Thermodynamic diagrams are diagrams used to represent the thermodynamic states of a material (typically fluid) and the consequences of manipulating this material. For instance, a temperature–entropy diagram (T–s diagram) may be used to demonstrate the behavior of a fluid as it is changed by a compressor.
Especially in meteorology they are used to analyze the actual state of the atmosphere derived from the measurements of radiosondes, usually obtained with weather balloons. In such diagrams, temperature and humidity values (represented by the dew point) are displayed with respect to pressure. Thus the diagram gives at a first glance the actual atmospheric stratification and vertical water vapor distribution. Further analysis gives the actual base and top height of convective clouds or possible instabilities in the stratification.
By assuming the energy amount due to solar radiation it is possible to predict the 2 m (6.6 ft) temperature, humidity, and wind during the day, the development of the boundary layer of the atmosphere, the occurrence and development of clouds and the conditions for soaring flight during the day.
The main feature of thermodynamic diagrams is the equivalence between the area in the diagram and energy. When air changes pressure and temperature during a process and prescribes a closed curve within the diagram the area enclosed by this curve is proportional to the energy which has been gained or released by the air.
Types of thermodynamic diagramsEdit
General purpose diagrams include:
- PV diagram
- T–s diagram
- h–s (Mollier) diagram
- Psychrometric chart
- Cooling curve
- Indicator diagram
- Saturation vapor curve
- Thermodynamic surface
Specific to weather services, there are mainly three different types of thermodynamic diagrams used:
All three diagrams are derived from the physical P–alpha diagram which combines pressure (P) and specific volume (alpha) as its basic coordinates. The P–alpha diagram shows a strong deformation of the grid for atmospheric conditions and is therefore not useful in atmospheric sciences. The three diagrams are constructed from the P–alpha diagram by using appropriate coordinate transformations.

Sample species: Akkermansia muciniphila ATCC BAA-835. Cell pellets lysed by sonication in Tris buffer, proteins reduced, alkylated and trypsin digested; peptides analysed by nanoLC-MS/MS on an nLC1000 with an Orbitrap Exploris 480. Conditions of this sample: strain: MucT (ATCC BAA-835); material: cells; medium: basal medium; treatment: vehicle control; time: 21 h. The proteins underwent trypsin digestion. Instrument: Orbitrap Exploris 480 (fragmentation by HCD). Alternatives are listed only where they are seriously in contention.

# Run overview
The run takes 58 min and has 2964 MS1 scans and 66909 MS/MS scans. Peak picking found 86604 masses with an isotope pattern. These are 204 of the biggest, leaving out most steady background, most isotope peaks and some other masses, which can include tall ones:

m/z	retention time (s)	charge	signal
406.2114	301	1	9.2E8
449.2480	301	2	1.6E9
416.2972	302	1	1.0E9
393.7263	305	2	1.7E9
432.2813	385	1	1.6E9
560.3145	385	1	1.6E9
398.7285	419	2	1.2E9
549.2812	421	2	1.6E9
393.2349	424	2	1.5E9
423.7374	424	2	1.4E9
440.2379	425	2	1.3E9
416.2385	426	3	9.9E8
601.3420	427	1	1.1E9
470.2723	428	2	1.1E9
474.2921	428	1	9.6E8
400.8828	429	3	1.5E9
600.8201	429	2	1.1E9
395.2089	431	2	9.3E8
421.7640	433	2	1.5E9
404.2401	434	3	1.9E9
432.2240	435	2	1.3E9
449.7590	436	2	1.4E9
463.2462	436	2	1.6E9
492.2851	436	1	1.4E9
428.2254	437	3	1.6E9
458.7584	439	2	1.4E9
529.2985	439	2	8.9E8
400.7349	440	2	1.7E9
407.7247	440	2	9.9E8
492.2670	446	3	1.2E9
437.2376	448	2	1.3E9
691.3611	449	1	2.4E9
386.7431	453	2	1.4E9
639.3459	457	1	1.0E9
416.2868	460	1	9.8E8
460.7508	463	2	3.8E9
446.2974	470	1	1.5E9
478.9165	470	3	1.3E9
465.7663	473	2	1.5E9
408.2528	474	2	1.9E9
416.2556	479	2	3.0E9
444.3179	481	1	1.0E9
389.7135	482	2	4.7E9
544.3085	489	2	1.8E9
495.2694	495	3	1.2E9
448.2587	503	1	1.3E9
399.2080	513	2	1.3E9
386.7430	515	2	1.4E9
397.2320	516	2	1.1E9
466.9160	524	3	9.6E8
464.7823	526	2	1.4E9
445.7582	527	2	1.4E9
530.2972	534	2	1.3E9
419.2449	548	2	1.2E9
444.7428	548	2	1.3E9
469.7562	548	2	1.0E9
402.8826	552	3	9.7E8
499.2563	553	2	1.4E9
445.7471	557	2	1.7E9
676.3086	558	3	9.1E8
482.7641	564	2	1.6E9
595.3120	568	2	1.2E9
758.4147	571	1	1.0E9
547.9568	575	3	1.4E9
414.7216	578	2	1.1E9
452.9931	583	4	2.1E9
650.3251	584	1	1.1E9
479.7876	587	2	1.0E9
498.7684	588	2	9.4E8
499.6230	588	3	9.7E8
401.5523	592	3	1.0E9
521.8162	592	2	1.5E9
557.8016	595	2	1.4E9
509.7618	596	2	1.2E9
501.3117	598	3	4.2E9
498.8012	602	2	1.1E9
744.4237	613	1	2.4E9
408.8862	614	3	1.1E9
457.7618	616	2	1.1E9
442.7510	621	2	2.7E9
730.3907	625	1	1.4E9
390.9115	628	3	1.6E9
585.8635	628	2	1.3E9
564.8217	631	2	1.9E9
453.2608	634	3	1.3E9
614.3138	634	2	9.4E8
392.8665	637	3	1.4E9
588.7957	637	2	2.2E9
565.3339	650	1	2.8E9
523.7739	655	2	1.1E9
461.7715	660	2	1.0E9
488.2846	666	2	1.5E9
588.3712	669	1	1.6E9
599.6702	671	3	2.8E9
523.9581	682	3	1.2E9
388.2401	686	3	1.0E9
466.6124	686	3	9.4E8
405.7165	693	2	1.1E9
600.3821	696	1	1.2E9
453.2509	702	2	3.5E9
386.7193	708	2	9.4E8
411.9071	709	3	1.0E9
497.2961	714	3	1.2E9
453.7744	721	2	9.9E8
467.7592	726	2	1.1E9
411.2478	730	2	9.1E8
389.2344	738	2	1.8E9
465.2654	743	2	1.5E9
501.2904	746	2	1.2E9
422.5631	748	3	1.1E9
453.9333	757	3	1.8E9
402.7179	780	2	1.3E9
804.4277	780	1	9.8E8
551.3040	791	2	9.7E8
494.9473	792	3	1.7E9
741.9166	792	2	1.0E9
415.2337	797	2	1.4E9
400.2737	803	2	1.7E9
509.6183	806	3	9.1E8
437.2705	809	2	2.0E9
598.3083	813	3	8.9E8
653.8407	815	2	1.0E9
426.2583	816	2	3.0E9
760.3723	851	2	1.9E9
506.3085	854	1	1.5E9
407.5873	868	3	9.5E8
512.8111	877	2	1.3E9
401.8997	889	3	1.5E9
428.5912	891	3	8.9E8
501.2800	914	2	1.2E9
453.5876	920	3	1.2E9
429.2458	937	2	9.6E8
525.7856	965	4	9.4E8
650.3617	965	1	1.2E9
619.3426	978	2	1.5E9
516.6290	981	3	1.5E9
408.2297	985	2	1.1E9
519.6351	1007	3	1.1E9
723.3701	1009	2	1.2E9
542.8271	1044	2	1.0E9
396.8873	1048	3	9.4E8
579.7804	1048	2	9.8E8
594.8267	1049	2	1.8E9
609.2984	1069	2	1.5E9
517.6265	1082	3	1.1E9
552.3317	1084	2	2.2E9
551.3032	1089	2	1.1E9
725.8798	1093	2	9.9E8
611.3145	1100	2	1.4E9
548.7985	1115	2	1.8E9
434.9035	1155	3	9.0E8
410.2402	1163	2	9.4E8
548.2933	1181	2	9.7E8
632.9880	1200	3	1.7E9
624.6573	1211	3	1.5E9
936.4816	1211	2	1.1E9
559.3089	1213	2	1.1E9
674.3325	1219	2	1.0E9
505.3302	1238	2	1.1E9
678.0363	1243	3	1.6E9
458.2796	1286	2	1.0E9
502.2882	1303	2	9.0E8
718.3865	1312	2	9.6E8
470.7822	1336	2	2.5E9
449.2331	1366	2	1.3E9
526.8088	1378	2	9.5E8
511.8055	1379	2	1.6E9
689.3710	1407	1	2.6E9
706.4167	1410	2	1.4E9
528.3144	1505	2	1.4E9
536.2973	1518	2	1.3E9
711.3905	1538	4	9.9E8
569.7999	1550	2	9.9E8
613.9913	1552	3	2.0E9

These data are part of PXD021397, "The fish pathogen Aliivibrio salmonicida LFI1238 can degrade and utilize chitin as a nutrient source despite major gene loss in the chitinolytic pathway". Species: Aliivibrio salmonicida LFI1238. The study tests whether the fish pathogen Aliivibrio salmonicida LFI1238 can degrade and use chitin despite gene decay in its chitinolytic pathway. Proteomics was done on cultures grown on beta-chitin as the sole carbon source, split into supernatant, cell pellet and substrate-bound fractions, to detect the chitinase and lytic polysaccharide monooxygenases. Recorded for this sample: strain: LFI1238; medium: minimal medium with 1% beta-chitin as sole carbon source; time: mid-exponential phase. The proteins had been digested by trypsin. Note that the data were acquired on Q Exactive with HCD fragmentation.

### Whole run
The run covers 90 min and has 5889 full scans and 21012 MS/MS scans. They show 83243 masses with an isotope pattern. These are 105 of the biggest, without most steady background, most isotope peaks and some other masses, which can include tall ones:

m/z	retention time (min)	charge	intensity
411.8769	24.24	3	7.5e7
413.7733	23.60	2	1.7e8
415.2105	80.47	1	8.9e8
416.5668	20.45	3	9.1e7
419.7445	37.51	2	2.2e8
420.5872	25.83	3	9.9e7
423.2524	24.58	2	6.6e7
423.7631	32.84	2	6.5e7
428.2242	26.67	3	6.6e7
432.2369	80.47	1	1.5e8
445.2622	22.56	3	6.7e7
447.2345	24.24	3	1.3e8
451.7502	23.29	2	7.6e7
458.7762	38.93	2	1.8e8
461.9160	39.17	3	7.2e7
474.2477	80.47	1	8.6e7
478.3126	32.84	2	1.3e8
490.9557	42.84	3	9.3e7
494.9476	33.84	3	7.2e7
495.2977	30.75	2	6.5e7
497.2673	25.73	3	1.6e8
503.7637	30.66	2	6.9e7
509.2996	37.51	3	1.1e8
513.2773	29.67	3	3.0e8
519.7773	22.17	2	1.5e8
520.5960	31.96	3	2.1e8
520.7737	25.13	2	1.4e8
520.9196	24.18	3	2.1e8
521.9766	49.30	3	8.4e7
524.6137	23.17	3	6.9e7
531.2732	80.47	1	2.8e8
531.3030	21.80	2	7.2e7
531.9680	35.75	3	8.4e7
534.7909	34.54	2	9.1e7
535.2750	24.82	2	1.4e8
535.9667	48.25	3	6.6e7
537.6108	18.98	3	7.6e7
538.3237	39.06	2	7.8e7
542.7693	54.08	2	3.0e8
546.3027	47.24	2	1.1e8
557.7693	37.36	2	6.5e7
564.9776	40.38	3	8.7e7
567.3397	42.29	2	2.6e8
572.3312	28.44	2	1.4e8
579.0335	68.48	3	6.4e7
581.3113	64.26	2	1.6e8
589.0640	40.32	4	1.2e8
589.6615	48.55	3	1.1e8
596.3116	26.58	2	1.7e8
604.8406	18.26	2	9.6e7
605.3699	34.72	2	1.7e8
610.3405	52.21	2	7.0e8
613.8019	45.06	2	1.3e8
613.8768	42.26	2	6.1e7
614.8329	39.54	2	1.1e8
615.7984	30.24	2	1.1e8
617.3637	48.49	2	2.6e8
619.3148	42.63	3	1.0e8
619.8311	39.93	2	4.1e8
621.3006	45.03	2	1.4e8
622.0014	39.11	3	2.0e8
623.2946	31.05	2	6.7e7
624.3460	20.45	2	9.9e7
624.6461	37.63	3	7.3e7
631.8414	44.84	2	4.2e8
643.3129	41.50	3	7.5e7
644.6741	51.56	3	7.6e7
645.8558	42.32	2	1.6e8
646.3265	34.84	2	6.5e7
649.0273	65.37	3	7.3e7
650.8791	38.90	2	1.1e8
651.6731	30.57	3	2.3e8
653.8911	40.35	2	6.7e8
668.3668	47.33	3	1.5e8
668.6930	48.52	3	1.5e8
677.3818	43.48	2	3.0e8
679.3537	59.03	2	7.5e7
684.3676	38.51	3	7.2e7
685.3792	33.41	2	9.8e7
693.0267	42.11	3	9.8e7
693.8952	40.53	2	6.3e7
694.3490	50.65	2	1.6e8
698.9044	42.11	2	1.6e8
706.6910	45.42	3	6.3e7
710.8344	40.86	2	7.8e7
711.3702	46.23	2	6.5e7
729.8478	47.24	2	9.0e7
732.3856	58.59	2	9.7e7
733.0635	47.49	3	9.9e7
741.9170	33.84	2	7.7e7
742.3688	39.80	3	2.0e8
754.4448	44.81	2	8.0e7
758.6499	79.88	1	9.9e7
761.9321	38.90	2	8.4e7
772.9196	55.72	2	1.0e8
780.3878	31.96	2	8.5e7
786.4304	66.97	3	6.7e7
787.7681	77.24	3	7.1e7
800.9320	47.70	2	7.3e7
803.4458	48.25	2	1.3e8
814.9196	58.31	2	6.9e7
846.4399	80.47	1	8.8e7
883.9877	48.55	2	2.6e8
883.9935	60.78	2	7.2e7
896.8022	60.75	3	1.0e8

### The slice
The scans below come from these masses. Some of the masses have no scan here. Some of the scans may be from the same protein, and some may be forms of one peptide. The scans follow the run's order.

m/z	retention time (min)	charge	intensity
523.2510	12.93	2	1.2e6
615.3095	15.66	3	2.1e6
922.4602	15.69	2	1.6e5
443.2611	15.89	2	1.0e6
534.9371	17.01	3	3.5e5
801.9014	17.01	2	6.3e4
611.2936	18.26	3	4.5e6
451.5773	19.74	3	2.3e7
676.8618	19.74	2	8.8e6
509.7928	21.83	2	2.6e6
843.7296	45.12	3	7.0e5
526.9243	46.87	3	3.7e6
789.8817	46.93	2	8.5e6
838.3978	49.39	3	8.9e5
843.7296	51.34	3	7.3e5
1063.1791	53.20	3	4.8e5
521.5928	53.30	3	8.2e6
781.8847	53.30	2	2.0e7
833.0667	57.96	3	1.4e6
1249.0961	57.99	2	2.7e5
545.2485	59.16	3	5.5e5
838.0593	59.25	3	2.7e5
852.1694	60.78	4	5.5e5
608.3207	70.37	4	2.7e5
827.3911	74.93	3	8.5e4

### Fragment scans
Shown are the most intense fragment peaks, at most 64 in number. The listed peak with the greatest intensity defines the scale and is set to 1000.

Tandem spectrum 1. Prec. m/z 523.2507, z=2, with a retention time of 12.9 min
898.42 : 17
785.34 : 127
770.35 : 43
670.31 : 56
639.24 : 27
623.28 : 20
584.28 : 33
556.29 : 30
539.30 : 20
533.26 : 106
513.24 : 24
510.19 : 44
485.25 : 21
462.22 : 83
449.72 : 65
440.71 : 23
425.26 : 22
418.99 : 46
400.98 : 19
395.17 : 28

Not a thermodynamic diagram in a strict sense, since it does not display the energy–area equivalence, is the
But due to its simpler construction it is preferred in education.
Thermodynamic diagrams usually show a net of five different lines:
- isobars = lines of constant pressure
- isotherms = lines of constant temperature
- dry adiabats = lines of constant potential temperature representing the temperature of a rising parcel of dry air
- saturated adiabats or pseudoadiabats = lines representing the temperature of a rising parcel saturated with water vapour
- mixing ratio = lines representing the dewpoint of a rising parcel
The lapse rate, dry adiabatic lapse rate (DALR) and moist adiabatic lapse rate (MALR), are obtained. With the help of these lines, parameters such as cloud condensation level, level of free convection, onset of cloud formation. etc. can be derived from the soundings.
- The Physics of Atmospheres by John Houghton, Cambridge University Press 2002. Especially chapter 3.3. deals solely with the tephigram.
- German version of Handbook of meteorological soaring flight from the Organisation Scientifique et Technique Internationale du Vol à Voile (OSTIV) (chapter 2.3)
|Wikimedia Commons has media related to Thermodynamic diagrams.|